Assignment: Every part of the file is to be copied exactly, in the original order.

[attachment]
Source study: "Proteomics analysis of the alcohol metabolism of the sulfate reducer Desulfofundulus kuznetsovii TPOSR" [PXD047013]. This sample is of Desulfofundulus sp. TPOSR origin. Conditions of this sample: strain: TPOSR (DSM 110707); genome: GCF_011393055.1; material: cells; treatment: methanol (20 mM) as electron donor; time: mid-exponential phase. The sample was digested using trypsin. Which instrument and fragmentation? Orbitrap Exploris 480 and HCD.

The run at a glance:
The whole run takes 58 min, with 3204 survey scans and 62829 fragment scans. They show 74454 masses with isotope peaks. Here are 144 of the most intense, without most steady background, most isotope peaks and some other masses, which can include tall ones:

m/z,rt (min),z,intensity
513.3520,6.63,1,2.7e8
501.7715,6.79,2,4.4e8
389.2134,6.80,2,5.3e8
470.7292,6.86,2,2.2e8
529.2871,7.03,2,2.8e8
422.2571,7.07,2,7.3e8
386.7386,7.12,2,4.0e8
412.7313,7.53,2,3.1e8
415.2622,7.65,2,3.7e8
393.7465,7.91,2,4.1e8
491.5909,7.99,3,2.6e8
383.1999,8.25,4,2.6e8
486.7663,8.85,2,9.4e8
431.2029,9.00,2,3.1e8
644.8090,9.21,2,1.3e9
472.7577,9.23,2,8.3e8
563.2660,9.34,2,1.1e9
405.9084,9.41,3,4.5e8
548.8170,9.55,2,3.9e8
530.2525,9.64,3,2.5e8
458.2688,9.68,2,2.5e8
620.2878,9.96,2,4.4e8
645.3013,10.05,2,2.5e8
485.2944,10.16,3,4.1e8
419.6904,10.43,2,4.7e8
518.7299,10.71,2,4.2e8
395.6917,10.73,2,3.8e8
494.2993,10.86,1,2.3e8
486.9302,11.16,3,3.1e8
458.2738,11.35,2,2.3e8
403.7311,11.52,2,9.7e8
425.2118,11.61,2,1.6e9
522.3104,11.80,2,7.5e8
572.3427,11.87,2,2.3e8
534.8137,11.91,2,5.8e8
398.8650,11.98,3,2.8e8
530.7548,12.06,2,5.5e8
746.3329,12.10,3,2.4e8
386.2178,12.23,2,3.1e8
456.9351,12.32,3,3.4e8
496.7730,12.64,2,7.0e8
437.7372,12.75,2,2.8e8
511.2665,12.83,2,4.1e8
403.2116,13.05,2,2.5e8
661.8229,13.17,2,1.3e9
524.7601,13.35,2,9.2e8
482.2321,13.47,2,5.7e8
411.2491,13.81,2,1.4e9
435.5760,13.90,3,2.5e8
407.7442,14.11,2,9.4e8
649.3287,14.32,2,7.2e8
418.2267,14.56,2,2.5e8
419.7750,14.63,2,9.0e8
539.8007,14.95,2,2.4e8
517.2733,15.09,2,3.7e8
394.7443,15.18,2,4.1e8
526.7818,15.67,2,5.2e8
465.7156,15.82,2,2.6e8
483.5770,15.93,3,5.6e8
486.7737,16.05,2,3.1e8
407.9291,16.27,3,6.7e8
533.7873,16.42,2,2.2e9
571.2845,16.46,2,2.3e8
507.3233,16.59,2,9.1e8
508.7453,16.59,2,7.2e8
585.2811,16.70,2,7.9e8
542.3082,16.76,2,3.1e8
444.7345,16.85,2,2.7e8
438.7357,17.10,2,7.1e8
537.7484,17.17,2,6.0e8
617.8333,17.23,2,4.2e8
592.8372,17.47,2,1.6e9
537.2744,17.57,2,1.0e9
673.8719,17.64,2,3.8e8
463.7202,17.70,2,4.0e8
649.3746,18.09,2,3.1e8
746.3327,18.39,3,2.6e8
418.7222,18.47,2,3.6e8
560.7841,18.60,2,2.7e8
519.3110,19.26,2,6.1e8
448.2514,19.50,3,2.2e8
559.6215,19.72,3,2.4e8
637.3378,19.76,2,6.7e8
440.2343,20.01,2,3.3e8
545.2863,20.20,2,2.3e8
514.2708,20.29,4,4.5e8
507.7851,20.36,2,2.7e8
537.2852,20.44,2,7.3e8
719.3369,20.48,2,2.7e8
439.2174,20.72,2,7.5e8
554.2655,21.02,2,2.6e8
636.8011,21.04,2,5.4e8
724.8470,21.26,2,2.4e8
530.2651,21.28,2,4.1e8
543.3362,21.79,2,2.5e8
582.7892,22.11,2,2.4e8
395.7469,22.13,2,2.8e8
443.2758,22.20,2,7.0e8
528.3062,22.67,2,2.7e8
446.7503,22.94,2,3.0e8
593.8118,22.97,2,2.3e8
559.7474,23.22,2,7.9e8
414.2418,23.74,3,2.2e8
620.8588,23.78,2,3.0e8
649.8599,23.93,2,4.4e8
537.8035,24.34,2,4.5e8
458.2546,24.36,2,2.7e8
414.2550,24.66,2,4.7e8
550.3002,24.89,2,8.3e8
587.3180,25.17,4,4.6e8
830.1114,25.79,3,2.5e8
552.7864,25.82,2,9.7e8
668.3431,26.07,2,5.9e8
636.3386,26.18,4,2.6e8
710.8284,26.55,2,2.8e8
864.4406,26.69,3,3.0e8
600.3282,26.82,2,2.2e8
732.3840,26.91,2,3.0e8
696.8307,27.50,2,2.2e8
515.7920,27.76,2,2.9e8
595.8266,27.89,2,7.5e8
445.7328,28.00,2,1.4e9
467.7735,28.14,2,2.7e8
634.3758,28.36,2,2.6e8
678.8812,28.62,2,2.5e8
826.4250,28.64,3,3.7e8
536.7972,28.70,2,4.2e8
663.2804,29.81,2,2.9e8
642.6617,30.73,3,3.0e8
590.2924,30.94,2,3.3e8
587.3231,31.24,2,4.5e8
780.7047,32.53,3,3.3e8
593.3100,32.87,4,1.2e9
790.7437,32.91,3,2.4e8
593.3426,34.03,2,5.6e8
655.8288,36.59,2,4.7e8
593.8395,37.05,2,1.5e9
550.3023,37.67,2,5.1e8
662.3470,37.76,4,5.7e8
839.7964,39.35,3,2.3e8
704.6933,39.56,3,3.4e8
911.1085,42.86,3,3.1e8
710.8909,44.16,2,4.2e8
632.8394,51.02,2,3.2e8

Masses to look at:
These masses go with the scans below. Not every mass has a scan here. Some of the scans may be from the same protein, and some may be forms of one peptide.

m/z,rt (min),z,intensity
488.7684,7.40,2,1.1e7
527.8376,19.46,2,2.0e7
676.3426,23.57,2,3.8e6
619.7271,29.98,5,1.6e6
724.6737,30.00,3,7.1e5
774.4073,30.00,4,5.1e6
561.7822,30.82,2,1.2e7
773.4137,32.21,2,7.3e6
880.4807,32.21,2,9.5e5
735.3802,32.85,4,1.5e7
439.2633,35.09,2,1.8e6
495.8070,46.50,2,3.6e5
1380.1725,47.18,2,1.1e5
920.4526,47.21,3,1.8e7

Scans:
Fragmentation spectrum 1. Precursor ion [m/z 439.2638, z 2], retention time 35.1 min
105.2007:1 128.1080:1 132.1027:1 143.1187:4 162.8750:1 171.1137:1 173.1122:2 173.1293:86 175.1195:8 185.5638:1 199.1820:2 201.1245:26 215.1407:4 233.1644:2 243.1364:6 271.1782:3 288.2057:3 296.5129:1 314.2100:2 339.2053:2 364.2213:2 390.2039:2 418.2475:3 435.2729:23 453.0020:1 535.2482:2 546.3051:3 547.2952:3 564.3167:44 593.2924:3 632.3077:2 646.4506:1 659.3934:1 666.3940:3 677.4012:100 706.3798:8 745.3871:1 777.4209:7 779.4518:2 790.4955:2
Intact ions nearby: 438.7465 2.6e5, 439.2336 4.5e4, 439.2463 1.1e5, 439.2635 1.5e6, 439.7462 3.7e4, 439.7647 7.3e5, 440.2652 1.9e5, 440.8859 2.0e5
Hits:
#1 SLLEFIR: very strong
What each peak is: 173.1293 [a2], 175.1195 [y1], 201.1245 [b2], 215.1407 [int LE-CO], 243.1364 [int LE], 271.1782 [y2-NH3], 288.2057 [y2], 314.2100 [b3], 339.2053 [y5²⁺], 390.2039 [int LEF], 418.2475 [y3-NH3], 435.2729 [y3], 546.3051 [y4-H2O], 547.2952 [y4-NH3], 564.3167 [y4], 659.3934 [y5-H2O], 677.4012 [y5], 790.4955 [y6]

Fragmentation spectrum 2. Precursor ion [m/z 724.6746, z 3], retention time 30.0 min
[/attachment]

Source study: "Proteomics analysis of the alcohol metabolism of the sulfate reducer Desulfofundulus kuznetsovii TPOSR" [PXD047013]. This sample is of Desulfofundulus sp. TPOSR origin. Conditions of this sample: strain: TPOSR (DSM 110707); genome: GCF_011393055.1; material: cells; treatment: methanol (20 mM) as electron donor; time: mid-exponential phase. The sample was digested using trypsin. Which instrument and fragmentation? Orbitrap Exploris 480 and HCD.

The run at a glance:
The whole run takes 58 min, with 3204 survey scans and 62829 fragment scans. They show 74454 masses with isotope peaks. Here are 144 of the most intense, without most steady background, most isotope peaks and some other masses, which can include tall ones:

m/z,rt (min),z,intensity
513.3520,6.63,1,2.7e8
501.7715,6.79,2,4.4e8
389.2134,6.80,2,5.3e8
470.7292,6.86,2,2.2e8
529.2871,7.03,2,2.8e8
422.2571,7.07,2,7.3e8
386.7386,7.12,2,4.0e8
412.7313,7.53,2,3.1e8
415.2622,7.65,2,3.7e8
393.7465,7.91,2,4.1e8
491.5909,7.99,3,2.6e8
383.1999,8.25,4,2.6e8
486.7663,8.85,2,9.4e8
431.2029,9.00,2,3.1e8
644.8090,9.21,2,1.3e9
472.7577,9.23,2,8.3e8
563.2660,9.34,2,1.1e9
405.9084,9.41,3,4.5e8
548.8170,9.55,2,3.9e8
530.2525,9.64,3,2.5e8
458.2688,9.68,2,2.5e8
620.2878,9.96,2,4.4e8
645.3013,10.05,2,2.5e8
485.2944,10.16,3,4.1e8
419.6904,10.43,2,4.7e8
518.7299,10.71,2,4.2e8
395.6917,10.73,2,3.8e8
494.2993,10.86,1,2.3e8
486.9302,11.16,3,3.1e8
458.2738,11.35,2,2.3e8
403.7311,11.52,2,9.7e8
425.2118,11.61,2,1.6e9
522.3104,11.80,2,7.5e8
572.3427,11.87,2,2.3e8
534.8137,11.91,2,5.8e8
398.8650,11.98,3,2.8e8
530.7548,12.06,2,5.5e8
746.3329,12.10,3,2.4e8
386.2178,12.23,2,3.1e8
456.9351,12.32,3,3.4e8
496.7730,12.64,2,7.0e8
437.7372,12.75,2,2.8e8
511.2665,12.83,2,4.1e8
403.2116,13.05,2,2.5e8
661.8229,13.17,2,1.3e9
524.7601,13.35,2,9.2e8
482.2321,13.47,2,5.7e8
411.2491,13.81,2,1.4e9
435.5760,13.90,3,2.5e8
407.7442,14.11,2,9.4e8
649.3287,14.32,2,7.2e8
418.2267,14.56,2,2.5e8
419.7750,14.63,2,9.0e8
539.8007,14.95,2,2.4e8
517.2733,15.09,2,3.7e8
394.7443,15.18,2,4.1e8
526.7818,15.67,2,5.2e8
465.7156,15.82,2,2.6e8
483.5770,15.93,3,5.6e8
486.7737,16.05,2,3.1e8
407.9291,16.27,3,6.7e8
533.7873,16.42,2,2.2e9
571.2845,16.46,2,2.3e8
507.3233,16.59,2,9.1e8
508.7453,16.59,2,7.2e8
585.2811,16.70,2,7.9e8
542.3082,16.76,2,3.1e8
444.7345,16.85,2,2.7e8
438.7357,17.10,2,7.1e8
537.7484,17.17,2,6.0e8
617.8333,17.23,2,4.2e8
592.8372,17.47,2,1.6e9
537.2744,17.57,2,1.0e9
673.8719,17.64,2,3.8e8
463.7202,17.70,2,4.0e8
649.3746,18.09,2,3.1e8
746.3327,18.39,3,2.6e8
418.7222,18.47,2,3.6e8
560.7841,18.60,2,2.7e8
519.3110,19.26,2,6.1e8
448.2514,19.50,3,2.2e8
559.6215,19.72,3,2.4e8
637.3378,19.76,2,6.7e8
440.2343,20.01,2,3.3e8
545.2863,20.20,2,2.3e8
514.2708,20.29,4,4.5e8
507.7851,20.36,2,2.7e8
537.2852,20.44,2,7.3e8
719.3369,20.48,2,2.7e8
439.2174,20.72,2,7.5e8
554.2655,21.02,2,2.6e8
636.8011,21.04,2,5.4e8
724.8470,21.26,2,2.4e8
530.2651,21.28,2,4.1e8
543.3362,21.79,2,2.5e8
582.7892,22.11,2,2.4e8
395.7469,22.13,2,2.8e8
443.2758,22.20,2,7.0e8
528.3062,22.67,2,2.7e8
446.7503,22.94,2,3.0e8
593.8118,22.97,2,2.3e8
559.7474,23.22,2,7.9e8
414.2418,23.74,3,2.2e8
620.8588,23.78,2,3.0e8
649.8599,23.93,2,4.4e8
537.8035,24.34,2,4.5e8
458.2546,24.36,2,2.7e8
414.2550,24.66,2,4.7e8
550.3002,24.89,2,8.3e8
587.3180,25.17,4,4.6e8
830.1114,25.79,3,2.5e8
552.7864,25.82,2,9.7e8
668.3431,26.07,2,5.9e8
636.3386,26.18,4,2.6e8
710.8284,26.55,2,2.8e8
864.4406,26.69,3,3.0e8
600.3282,26.82,2,2.2e8
732.3840,26.91,2,3.0e8
696.8307,27.50,2,2.2e8
515.7920,27.76,2,2.9e8
595.8266,27.89,2,7.5e8
445.7328,28.00,2,1.4e9
467.7735,28.14,2,2.7e8
634.3758,28.36,2,2.6e8
678.8812,28.62,2,2.5e8
826.4250,28.64,3,3.7e8
536.7972,28.70,2,4.2e8
663.2804,29.81,2,2.9e8
642.6617,30.73,3,3.0e8
590.2924,30.94,2,3.3e8
587.3231,31.24,2,4.5e8
780.7047,32.53,3,3.3e8
593.3100,32.87,4,1.2e9
790.7437,32.91,3,2.4e8
593.3426,34.03,2,5.6e8
655.8288,36.59,2,4.7e8
593.8395,37.05,2,1.5e9
550.3023,37.67,2,5.1e8
662.3470,37.76,4,5.7e8
839.7964,39.35,3,2.3e8
704.6933,39.56,3,3.4e8
911.1085,42.86,3,3.1e8
710.8909,44.16,2,4.2e8
632.8394,51.02,2,3.2e8

Masses to look at:
These masses go with the scans below. Not every mass has a scan here. Some of the scans may be from the same protein, and some may be forms of one peptide.

m/z,rt (min),z,intensity
488.7684,7.40,2,1.1e7
527.8376,19.46,2,2.0e7
676.3426,23.57,2,3.8e6
619.7271,29.98,5,1.6e6
724.6737,30.00,3,7.1e5
774.4073,30.00,4,5.1e6
561.7822,30.82,2,1.2e7
773.4137,32.21,2,7.3e6
880.4807,32.21,2,9.5e5
735.3802,32.85,4,1.5e7
439.2633,35.09,2,1.8e6
495.8070,46.50,2,3.6e5
1380.1725,47.18,2,1.1e5
920.4526,47.21,3,1.8e7

Scans:
Fragmentation spectrum 1. Precursor ion [m/z 439.2638, z 2], retention time 35.1 min
105.2007:1 128.1080:1 132.1027:1 143.1187:4 162.8750:1 171.1137:1 173.1122:2 173.1293:86 175.1195:8 185.5638:1 199.1820:2 201.1245:26 215.1407:4 233.1644:2 243.1364:6 271.1782:3 288.2057:3 296.5129:1 314.2100:2 339.2053:2 364.2213:2 390.2039:2 418.2475:3 435.2729:23 453.0020:1 535.2482:2 546.3051:3 547.2952:3 564.3167:44 593.2924:3 632.3077:2 646.4506:1 659.3934:1 666.3940:3 677.4012:100 706.3798:8 745.3871:1 777.4209:7 779.4518:2 790.4955:2
Intact ions nearby: 438.7465 2.6e5, 439.2336 4.5e4, 439.2463 1.1e5, 439.2635 1.5e6, 439.7462 3.7e4, 439.7647 7.3e5, 440.2652 1.9e5, 440.8859 2.0e5
Hits:
#1 SLLEFIR: very strong
What each peak is: 173.1293 [a2], 175.1195 [y1], 201.1245 [b2], 215.1407 [int LE-CO], 243.1364 [int LE], 271.1782 [y2-NH3], 288.2057 [y2], 314.2100 [b3], 339.2053 [y5²⁺], 390.2039 [int LEF], 418.2475 [y3-NH3], 435.2729 [y3], 546.3051 [y4-H2O], 547.2952 [y4-NH3], 564.3167 [y4], 659.3934 [y5-H2O], 677.4012 [y5], 790.4955 [y6]

Fragmentation spectrum 2. Precursor ion [m/z 724.6746, z 3], retention time 30.0 min